Halifax is a minster town in the Metropolitan Borough of Calderdale in West Yorkshire, England. Historically in the West Riding of Yorkshire, the town has been a centre of woollen manufacture from the 15th century onward, originally dealing through the Piece Hall. Halifax is known for Mackintosh's chocolate and toffee products including Rolo and Quality Street. The Halifax Bank was also founded and is still headquartered in Halifax. Dean Clough, one of the largest textile factories in the world at more than 1⁄2 mile (800 m) long, was in the north of the town. The premises have since been converted for office and retail use including a gym, theatre, Travelodge and radio station.
The blackouts of World War II (1939–1945) and the shuttered car headlights then in use demonstrated the value of Shaw's invention and helped popularise their mass use in the UK. After the war, they received firm backing from a Ministry of Transport committee led by James Callaghan and Sir Arthur Young. Eventually, their use spread all over the world.
A blackout during war, or in preparation for an expected war, is the practice of collectively minimizing outdoor light, including upwardly directed light. This was done in the 20th century to prevent crews of enemy aircraft from being able to identify their targets by sight, for example during the London Blitz of 1940. In coastal regions a shore-side blackout of city lights also helped protect ships from being seen in silhouette against the shore by enemy submarines farther out at sea.
World War II, also known as the Second World War, was a global war that lasted from 1939 to 1945. The vast majority of the world's countries—including all the great powers—eventually formed two opposing military alliances: the Allies and the Axis. A state of total war emerged, directly involving more than 100 million people from over 30 countries. The major participants threw their entire economic, industrial, and scientific capabilities behind the war effort, blurring the distinction between civilian and military resources. World War II was the deadliest conflict in human history, marked by 50 to 85 million fatalities, most of whom were civilians in the Soviet Union and China. It included massacres, the genocide of the Holocaust, strategic bombing, premeditated death from starvation and disease, and the only use of nuclear weapons in war.
The Department for Transport (DfT) is the government department responsible for the English transport network and a limited number of transport matters in Scotland, Wales and Northern Ireland that have not been devolved. The department is run by the Secretary of State for Transport, currently Chris Grayling.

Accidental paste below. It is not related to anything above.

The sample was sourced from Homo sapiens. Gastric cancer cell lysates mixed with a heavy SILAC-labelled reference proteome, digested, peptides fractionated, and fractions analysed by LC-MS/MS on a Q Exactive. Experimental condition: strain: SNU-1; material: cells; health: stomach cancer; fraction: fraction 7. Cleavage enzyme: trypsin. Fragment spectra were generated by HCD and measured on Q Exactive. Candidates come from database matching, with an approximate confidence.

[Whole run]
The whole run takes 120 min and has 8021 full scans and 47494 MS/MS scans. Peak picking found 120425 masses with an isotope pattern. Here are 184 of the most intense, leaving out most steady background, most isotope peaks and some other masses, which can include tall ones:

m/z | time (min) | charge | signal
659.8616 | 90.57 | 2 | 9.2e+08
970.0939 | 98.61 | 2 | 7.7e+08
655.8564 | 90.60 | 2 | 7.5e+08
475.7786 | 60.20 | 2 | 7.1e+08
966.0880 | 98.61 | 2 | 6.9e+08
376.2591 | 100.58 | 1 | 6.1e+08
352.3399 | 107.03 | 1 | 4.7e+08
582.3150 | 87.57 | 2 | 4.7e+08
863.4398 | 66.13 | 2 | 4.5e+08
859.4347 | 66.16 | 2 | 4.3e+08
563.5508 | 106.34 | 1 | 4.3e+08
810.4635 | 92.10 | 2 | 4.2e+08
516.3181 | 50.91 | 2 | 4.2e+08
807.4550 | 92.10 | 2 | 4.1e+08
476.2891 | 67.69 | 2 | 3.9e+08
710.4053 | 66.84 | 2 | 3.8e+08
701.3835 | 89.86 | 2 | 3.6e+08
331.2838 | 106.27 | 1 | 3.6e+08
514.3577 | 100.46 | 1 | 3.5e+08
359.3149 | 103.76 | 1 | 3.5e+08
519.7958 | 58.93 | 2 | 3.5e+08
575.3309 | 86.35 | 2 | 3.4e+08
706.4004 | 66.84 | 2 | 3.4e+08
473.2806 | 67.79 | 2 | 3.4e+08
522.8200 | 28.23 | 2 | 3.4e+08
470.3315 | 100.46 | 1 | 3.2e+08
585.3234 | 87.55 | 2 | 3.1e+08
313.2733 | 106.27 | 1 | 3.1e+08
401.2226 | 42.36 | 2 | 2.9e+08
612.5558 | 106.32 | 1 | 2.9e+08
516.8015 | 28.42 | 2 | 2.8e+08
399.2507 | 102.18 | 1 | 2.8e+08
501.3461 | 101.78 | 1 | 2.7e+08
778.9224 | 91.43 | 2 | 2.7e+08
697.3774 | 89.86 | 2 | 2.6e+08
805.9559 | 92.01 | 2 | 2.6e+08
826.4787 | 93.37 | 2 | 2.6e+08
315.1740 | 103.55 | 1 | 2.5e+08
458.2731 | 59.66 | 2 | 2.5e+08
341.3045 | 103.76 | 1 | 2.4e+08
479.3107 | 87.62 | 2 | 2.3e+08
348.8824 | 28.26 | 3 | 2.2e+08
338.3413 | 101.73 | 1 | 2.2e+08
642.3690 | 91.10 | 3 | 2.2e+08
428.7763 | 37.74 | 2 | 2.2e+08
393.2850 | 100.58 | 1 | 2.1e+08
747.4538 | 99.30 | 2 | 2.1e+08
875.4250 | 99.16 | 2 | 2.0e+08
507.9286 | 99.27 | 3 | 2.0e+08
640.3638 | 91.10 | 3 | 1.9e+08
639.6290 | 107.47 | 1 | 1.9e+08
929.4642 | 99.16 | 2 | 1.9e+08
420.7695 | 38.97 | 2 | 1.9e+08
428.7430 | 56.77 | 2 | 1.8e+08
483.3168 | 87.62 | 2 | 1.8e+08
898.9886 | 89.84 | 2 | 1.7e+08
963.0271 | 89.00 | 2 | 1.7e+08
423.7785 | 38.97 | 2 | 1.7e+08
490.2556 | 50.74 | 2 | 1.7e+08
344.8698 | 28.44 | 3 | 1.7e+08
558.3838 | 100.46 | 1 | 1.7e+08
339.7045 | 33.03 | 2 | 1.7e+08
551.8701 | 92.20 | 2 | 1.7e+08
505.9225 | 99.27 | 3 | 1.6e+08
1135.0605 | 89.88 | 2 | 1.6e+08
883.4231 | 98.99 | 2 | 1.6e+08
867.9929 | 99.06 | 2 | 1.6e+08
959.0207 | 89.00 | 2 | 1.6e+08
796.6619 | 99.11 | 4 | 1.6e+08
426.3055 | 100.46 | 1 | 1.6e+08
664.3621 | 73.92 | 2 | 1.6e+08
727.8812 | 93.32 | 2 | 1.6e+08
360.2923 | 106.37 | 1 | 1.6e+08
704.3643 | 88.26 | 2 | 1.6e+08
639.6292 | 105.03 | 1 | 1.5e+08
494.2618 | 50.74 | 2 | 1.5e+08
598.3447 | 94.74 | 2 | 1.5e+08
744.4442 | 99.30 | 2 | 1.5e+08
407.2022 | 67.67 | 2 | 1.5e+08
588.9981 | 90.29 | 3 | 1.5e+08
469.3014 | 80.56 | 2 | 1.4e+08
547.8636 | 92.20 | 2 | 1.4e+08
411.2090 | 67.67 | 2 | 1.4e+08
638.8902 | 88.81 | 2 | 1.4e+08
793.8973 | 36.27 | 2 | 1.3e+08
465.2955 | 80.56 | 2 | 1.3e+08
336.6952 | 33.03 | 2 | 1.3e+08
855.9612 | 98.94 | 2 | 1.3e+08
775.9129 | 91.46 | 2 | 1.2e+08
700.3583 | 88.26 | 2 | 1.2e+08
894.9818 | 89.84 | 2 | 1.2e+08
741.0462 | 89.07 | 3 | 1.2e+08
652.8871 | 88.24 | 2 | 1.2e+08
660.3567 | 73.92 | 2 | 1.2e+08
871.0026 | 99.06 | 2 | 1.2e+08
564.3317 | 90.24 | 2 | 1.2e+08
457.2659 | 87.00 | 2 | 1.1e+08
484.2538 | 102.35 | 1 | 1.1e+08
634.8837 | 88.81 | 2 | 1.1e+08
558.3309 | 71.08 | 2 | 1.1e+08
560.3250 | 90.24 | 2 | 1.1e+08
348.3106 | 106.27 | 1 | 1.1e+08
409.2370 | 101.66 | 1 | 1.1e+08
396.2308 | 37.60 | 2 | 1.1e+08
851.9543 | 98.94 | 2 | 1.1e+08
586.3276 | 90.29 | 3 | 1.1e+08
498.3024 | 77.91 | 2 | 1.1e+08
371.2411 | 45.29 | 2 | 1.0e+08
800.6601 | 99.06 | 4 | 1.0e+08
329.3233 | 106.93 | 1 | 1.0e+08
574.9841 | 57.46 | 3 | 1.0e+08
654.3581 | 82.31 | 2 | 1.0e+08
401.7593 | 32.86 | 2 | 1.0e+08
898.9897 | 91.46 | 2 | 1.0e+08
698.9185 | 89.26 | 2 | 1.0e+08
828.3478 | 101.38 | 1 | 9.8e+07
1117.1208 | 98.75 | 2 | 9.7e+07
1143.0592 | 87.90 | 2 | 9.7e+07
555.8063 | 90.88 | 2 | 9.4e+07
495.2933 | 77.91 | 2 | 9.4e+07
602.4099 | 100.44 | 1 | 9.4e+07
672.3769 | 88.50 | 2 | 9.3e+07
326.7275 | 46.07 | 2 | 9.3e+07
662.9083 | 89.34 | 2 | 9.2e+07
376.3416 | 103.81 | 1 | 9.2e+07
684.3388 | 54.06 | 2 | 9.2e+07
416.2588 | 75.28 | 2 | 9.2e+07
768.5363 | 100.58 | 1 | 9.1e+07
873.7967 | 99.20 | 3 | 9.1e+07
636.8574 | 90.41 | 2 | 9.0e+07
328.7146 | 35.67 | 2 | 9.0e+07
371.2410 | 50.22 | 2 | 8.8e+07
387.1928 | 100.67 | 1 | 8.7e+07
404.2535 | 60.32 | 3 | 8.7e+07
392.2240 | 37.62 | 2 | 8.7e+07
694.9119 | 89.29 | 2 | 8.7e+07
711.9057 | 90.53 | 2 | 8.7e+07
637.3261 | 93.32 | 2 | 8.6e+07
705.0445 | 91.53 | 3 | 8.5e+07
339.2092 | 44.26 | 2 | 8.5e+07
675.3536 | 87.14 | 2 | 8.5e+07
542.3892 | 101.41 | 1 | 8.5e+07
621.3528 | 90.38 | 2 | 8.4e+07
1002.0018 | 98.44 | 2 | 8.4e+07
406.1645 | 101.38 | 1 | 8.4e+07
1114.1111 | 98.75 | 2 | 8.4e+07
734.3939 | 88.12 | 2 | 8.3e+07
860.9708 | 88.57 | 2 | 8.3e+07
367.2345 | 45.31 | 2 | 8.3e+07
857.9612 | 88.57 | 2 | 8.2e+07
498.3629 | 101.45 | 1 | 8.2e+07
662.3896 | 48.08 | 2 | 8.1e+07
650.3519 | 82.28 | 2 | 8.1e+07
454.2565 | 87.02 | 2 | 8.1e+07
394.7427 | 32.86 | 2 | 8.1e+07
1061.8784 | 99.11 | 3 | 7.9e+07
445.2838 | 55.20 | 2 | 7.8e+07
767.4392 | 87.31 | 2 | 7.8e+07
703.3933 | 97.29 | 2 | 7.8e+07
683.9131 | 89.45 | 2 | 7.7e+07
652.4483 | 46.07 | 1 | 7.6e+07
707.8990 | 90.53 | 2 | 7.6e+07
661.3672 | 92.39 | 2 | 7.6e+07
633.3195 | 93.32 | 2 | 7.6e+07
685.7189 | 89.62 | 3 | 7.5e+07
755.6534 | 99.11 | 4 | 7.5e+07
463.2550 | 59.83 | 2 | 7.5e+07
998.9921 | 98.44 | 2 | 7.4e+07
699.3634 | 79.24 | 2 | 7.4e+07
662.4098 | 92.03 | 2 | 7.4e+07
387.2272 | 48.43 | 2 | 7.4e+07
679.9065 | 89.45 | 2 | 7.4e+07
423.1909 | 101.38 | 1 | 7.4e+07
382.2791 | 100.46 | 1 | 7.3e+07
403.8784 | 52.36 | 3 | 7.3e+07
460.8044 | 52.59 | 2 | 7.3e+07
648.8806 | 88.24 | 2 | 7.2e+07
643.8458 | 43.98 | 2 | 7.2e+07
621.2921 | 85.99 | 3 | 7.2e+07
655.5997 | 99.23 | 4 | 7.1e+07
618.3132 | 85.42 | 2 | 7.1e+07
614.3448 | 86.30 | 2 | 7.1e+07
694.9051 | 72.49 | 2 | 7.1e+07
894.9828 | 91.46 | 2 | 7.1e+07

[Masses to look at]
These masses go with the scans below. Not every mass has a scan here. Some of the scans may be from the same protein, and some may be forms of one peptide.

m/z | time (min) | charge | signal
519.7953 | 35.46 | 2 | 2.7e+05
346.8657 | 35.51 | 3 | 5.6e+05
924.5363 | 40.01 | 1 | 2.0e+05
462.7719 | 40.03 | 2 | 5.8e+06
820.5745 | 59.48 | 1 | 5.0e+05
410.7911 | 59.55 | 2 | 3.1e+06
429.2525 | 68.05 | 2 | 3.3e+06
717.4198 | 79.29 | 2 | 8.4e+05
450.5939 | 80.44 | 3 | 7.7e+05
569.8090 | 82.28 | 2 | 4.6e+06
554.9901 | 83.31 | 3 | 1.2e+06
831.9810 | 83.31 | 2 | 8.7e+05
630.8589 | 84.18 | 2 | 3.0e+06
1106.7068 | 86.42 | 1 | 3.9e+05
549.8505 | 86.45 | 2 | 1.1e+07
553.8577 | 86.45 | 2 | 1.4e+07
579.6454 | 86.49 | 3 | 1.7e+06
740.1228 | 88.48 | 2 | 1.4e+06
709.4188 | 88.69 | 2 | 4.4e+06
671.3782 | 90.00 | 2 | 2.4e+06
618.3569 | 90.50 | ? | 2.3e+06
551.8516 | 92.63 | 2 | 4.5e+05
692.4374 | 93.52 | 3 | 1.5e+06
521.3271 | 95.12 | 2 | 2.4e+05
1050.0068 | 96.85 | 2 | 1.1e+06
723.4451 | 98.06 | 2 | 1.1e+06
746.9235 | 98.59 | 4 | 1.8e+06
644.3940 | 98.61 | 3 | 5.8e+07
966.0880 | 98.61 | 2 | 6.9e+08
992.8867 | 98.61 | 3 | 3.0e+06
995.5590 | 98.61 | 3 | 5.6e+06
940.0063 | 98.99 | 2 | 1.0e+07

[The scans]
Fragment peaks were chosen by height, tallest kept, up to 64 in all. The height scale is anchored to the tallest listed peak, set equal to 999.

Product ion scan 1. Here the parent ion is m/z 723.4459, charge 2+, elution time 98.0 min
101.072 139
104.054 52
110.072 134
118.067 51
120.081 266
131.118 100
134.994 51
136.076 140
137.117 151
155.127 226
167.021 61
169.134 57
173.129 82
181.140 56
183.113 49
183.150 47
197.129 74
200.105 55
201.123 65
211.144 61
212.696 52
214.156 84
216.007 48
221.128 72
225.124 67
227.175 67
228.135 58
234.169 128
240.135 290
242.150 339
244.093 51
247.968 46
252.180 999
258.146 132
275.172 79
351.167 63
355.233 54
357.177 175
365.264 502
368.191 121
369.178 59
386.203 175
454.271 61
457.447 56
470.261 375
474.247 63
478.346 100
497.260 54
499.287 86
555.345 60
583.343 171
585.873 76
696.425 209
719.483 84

In 2006, Catseye was voted one of Britain's top 10 design icons in the Great British Design Quest organised by the BBC and the Design Museum, a list which included Concorde, Mini, Supermarine Spitfire, K2 telephone box, World Wide Web and the AEC Routemaster bus.
The British Broadcasting Corporation (BBC) is a British public service broadcaster. Its headquarters are at Broadcasting House in Westminster, London, and it is the world's oldest national broadcasting organisation and the largest broadcaster in the world by number of employees. It employs over 20,950 staff in total, 16,672 of whom are in public sector broadcasting. The total number of staff is 35,402 when part-time, flexible, and fixed-contract staff are included.
The Design Museum is a museum in Kensington, London, which covers product, industrial, graphic, fashion and architectural design. The museum operates as a registered charity, and all funds generated by ticket sales aid the museum in curating new exhibitions. Entrance is free to the museum's permanent collection display, "Designer Maker User". In 2018 the museum won the European Museum of the Year Award.
The Aérospatiale/BAC Concorde is a French-British turbojet-powered supersonic passenger airliner that was operated from 1976 until 2003. It had a maximum speed over twice the speed of sound at Mach 2.04, with seating for 92 to 128 passengers. First flown in 1969, Concorde entered service in 1976 and continued flying for the next 27 years. It is one of only two supersonic transports to have been operated commercially; the other is the Soviet-built Tupolev Tu-144, which operated in service from 1977 to 1978.
A traffic island is a solid or painted object in a road that channels traffic. It can also be a narrow strip of island between roads that intersect at an acute angle. If the island uses road markings only, without raised kerbs or other physical obstructions, it is called a painted island or ghost island. Traffic islands can be used to reduce the speed of cars driving through, or to provide a central refuge to pedestrians crossing the road.
A dual carriageway or divided highway is a class of highway with carriageways for traffic travelling in opposite directions separated by a central reservation. Roads with two or more carriageways which are designed to higher standards with controlled access are generally classed as motorways, freeways, etc., rather than dual carriageways.